Tornado - The Department of Education and Training

Quick Reference Guide
What is a Tornado?
A tornado is a violent storm consisting of a rotating column of air that is in contact with both the
surface of the earth and a cumulonimbus cloud or, in rare cases, the base of a cumulus cloud.
They are often referred to as twisters or cyclones, although the word cyclone is used in
meteorology, in a wider sense, to name any closed low pressure circulation. Tornadoes come in
many shapes and sizes, but they are typically in the form of a visible condensation funnel, whose
narrow end touches the earth and is often encircled by a cloud of debris and dust. Most
tornadoes have wind speeds less than 177 km/h per hour, can be up to 76 meters across, and
travel several kilometres before dissipating.
Pre-season planning
Ensure you have completed and reviewed your Emergency Response Plan (ERP)
Trimming any tree branches hanging over building roofs
Clearing the property of any loose items that could become projectiles during extreme
Know the signs of a tornado: Weather forecasting science is not perfect and some tornadoes do
occur without a tornado warning. There is no substitute for staying alert to the sky. Besides an
obviously visible tornado, here are some things to look and listen for:
Strong, persistent rotation in the cloud base
Whirling dust or debris on the ground under a cloud base - tornadoes sometimes have no
Hail or heavy rain followed by either dead calm or a fast, intense wind shift. Many
tornadoes are wrapped in heavy precipitation and can't be seen
Day or night - loud, continuous roar or rumble, this doesn’t fade in a few seconds unlike
Night - small, bright, blue-green to white flashes at ground level near a thunderstorm (as
opposed to silvery lightning up in the clouds). These mean power lines are being snapped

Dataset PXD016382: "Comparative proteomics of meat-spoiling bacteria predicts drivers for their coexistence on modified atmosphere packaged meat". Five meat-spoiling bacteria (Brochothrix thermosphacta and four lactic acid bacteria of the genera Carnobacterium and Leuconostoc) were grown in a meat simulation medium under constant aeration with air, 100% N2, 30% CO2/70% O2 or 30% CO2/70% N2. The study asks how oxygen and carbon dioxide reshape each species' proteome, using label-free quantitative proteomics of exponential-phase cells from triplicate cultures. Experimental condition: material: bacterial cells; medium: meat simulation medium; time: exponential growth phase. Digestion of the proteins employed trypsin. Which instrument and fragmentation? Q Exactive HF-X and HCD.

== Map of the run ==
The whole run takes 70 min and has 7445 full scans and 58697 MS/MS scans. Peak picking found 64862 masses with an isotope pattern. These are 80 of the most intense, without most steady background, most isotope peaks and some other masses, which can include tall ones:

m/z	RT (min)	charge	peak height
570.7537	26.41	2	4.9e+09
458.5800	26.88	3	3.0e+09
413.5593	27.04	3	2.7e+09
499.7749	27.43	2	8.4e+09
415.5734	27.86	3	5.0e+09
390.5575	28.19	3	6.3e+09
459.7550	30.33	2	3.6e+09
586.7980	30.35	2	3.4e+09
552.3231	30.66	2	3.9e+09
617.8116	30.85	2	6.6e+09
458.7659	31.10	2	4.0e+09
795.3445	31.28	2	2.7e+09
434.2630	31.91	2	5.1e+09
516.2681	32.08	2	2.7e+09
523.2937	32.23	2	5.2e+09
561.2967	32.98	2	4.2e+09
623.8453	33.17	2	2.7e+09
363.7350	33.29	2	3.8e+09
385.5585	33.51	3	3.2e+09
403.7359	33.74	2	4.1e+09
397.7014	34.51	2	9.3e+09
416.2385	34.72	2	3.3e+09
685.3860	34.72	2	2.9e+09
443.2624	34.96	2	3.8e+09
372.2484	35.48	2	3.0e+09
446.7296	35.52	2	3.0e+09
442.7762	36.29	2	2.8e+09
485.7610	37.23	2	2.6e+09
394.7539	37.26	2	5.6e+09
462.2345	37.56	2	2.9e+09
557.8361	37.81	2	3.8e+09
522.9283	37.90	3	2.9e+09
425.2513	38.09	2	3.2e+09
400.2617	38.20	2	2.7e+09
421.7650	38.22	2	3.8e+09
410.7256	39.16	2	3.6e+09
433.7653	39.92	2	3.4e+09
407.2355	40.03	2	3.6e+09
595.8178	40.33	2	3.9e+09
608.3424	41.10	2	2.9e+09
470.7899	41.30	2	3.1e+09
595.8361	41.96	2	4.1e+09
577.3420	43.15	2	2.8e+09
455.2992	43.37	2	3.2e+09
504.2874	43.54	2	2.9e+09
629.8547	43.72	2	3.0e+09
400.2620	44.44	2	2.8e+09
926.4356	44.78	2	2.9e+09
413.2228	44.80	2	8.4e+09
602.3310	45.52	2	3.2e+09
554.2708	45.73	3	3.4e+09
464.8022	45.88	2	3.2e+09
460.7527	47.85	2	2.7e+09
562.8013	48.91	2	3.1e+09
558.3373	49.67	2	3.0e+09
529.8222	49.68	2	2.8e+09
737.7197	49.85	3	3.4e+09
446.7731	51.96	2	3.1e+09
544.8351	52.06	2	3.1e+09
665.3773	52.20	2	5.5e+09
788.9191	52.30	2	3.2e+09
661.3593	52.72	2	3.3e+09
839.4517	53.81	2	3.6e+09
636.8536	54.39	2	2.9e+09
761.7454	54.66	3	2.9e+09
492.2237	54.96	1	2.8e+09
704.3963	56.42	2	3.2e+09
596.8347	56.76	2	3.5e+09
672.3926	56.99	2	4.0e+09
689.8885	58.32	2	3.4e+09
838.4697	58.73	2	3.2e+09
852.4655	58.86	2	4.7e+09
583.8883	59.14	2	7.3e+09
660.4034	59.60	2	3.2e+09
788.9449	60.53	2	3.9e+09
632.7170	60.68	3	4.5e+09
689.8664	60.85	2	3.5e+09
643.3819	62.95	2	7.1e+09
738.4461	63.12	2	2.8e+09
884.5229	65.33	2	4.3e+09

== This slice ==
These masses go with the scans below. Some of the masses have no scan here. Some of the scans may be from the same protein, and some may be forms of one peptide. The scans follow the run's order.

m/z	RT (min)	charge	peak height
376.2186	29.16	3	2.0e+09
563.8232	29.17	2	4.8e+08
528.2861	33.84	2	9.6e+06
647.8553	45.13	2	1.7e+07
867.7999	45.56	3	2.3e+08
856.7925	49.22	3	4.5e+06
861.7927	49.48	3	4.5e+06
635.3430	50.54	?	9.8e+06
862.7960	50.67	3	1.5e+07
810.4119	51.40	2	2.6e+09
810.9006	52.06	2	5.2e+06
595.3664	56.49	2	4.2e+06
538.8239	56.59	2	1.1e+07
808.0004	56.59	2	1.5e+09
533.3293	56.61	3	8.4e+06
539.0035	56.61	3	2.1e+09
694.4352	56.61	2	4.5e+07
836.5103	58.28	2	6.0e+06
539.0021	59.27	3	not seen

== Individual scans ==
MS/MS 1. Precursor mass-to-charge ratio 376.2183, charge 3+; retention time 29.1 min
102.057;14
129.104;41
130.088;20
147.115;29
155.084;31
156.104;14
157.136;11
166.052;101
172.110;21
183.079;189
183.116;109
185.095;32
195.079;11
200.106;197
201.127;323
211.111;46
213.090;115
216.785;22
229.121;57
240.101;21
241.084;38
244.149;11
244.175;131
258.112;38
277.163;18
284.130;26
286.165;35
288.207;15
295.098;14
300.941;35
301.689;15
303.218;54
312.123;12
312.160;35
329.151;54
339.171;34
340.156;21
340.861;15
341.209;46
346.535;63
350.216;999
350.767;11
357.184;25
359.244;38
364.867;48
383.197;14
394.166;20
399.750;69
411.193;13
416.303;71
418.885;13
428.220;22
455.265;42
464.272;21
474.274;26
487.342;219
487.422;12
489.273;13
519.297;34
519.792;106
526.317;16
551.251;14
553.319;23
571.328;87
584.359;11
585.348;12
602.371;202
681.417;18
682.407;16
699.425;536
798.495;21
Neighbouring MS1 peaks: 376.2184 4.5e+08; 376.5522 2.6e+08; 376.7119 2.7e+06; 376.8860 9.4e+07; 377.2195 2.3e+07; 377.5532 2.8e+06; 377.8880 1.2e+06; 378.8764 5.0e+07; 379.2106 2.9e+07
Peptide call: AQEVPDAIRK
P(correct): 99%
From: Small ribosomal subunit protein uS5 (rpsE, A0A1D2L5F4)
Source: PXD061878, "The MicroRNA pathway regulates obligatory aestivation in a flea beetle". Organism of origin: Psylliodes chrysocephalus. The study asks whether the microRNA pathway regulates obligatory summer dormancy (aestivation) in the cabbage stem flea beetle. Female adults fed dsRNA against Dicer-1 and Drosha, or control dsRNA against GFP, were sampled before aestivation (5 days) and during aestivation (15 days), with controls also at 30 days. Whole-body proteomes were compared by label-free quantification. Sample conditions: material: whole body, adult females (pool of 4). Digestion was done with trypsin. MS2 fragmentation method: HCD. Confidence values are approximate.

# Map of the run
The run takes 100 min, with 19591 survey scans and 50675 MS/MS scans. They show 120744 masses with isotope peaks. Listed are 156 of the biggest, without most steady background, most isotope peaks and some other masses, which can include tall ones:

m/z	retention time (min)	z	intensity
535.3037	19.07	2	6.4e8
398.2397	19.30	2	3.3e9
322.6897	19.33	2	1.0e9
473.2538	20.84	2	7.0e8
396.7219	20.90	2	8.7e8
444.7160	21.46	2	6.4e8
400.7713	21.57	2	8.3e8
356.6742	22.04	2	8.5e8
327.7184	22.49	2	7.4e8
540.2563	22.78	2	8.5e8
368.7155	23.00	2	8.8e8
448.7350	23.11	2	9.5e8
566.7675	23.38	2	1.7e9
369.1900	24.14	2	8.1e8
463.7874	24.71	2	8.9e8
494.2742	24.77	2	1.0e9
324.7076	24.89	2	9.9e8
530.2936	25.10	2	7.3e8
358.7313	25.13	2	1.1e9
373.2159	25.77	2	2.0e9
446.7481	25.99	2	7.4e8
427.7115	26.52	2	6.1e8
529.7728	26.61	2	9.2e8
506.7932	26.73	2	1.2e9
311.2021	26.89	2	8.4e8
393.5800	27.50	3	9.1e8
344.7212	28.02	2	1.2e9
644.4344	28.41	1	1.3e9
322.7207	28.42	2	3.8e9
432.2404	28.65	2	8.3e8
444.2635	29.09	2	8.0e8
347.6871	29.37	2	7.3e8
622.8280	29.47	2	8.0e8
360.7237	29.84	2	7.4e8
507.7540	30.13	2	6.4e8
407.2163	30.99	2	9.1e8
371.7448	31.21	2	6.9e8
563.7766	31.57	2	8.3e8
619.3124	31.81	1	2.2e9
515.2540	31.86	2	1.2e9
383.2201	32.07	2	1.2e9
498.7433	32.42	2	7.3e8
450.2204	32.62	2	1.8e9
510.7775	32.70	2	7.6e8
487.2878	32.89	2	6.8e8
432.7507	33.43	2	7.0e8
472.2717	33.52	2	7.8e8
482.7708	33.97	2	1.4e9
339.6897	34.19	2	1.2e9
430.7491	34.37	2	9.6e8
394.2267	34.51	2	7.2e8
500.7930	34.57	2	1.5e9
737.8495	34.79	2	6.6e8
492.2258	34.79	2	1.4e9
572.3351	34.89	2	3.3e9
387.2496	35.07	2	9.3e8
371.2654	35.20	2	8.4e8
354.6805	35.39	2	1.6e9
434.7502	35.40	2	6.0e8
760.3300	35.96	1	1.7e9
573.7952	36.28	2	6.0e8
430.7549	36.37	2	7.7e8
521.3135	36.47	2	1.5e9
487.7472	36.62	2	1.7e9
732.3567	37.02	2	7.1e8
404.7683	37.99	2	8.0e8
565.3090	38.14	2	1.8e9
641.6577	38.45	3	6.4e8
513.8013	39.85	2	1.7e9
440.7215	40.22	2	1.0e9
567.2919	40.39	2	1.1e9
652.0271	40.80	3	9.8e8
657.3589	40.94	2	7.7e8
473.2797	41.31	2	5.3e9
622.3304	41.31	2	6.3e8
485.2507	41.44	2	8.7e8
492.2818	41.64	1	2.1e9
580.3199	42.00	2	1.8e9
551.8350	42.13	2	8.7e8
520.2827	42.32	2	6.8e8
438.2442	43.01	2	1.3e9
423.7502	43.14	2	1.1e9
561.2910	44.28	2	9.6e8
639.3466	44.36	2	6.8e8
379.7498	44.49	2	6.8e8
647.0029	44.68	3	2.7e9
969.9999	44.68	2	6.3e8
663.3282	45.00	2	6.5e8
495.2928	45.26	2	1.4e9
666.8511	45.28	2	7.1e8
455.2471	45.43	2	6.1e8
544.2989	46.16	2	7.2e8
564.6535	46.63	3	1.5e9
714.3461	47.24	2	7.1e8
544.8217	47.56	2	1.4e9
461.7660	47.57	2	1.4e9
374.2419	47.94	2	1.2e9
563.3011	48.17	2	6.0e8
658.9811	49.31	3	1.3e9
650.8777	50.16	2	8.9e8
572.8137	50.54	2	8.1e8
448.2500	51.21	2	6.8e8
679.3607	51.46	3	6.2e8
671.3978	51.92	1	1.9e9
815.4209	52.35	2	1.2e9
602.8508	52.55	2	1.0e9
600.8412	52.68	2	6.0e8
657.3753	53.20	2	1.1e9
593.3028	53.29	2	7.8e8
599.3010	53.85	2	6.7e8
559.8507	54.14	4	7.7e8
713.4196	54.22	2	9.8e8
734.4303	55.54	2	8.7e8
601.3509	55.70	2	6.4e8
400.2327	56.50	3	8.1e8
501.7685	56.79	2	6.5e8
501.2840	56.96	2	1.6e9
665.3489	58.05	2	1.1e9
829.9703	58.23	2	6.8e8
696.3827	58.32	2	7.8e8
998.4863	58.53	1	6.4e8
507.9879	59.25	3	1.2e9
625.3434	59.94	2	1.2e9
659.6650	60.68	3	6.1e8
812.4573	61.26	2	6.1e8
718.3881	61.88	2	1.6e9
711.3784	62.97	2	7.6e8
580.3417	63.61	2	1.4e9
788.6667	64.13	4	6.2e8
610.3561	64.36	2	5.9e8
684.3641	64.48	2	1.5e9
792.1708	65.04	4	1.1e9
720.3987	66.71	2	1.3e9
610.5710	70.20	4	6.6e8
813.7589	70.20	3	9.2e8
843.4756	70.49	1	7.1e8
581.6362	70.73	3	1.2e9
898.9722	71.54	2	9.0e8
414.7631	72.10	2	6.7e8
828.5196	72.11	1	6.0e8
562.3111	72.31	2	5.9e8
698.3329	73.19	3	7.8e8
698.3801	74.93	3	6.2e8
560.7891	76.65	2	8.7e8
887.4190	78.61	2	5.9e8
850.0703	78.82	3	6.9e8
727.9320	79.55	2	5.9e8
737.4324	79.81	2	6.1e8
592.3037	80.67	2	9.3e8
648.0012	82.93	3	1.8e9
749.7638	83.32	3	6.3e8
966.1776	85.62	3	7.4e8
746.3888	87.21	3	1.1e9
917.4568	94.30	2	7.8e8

by very strong wind, possibly by a tornado
Night - persistent lowering from the cloud base, illuminated or silhouetted by lightning –
especially if it is on the ground or there is a blue-green-white power flash underneath
Preparedness prior to the event
Review and update your ERP
Keeping a list of current emergency numbers on hand including Regional Office, BAS and
Keeping a list of current student and staff contact information
Tune in to your local radio and TV station
Log on to the Bureau of Meteorology website
Monitor Emergency Alert messages sent to your phone
Act! Warnings are urgent. Act immediately on the advice provided
Immediate action
Activate your Emergency Response Plan (ERP)
At school: Follow the drill! Go to the interior hallway or room in an orderly way as you are
told. Crouch low, head down, and protect the back of your head with your arms. Stay
away from windows and large open rooms like gyms and auditoriums
Consider School closure as per CE Directive No.01/2015
Follow up actions
Keep your Students together and wait for emergency personnel to arrive. Watch your step
to avoid broken glass, nails, fallen power lines etc. Stay out of any heavily damaged
buildings; they could collapse at any time
Do not use matches or lighters, in case of leaking natural gas pipes or fuel tanks nearby.
Remain calm and alert, and listen for information and instructions from emergency
services or local officials
Contact your Regional Director
Refer media to the Regional Director
Consider school closure CE Directive No.01/2015
Engage communications strategy
Check with local councils for boiled water alerts
Confirm power is connected
Check that sewage services are operational
If damage to facilities or debris on site, contact BAS immediately to respond to the cleanup and rectification works
For support on any of the above, please contact your Regional Office Infrastructure
Notify Education Queensland International if any international student is involved
Review of processes, debriefing, and memorials (if necessary)
Seek support from School Guidance Officers and Employee Advisors as appropriate:
NB: School closures are posted on DET website,
Facebook and Twitter.
Additional Information
For further information contact the Emergency and Security Management Unit on (07) 303 46012
DET Website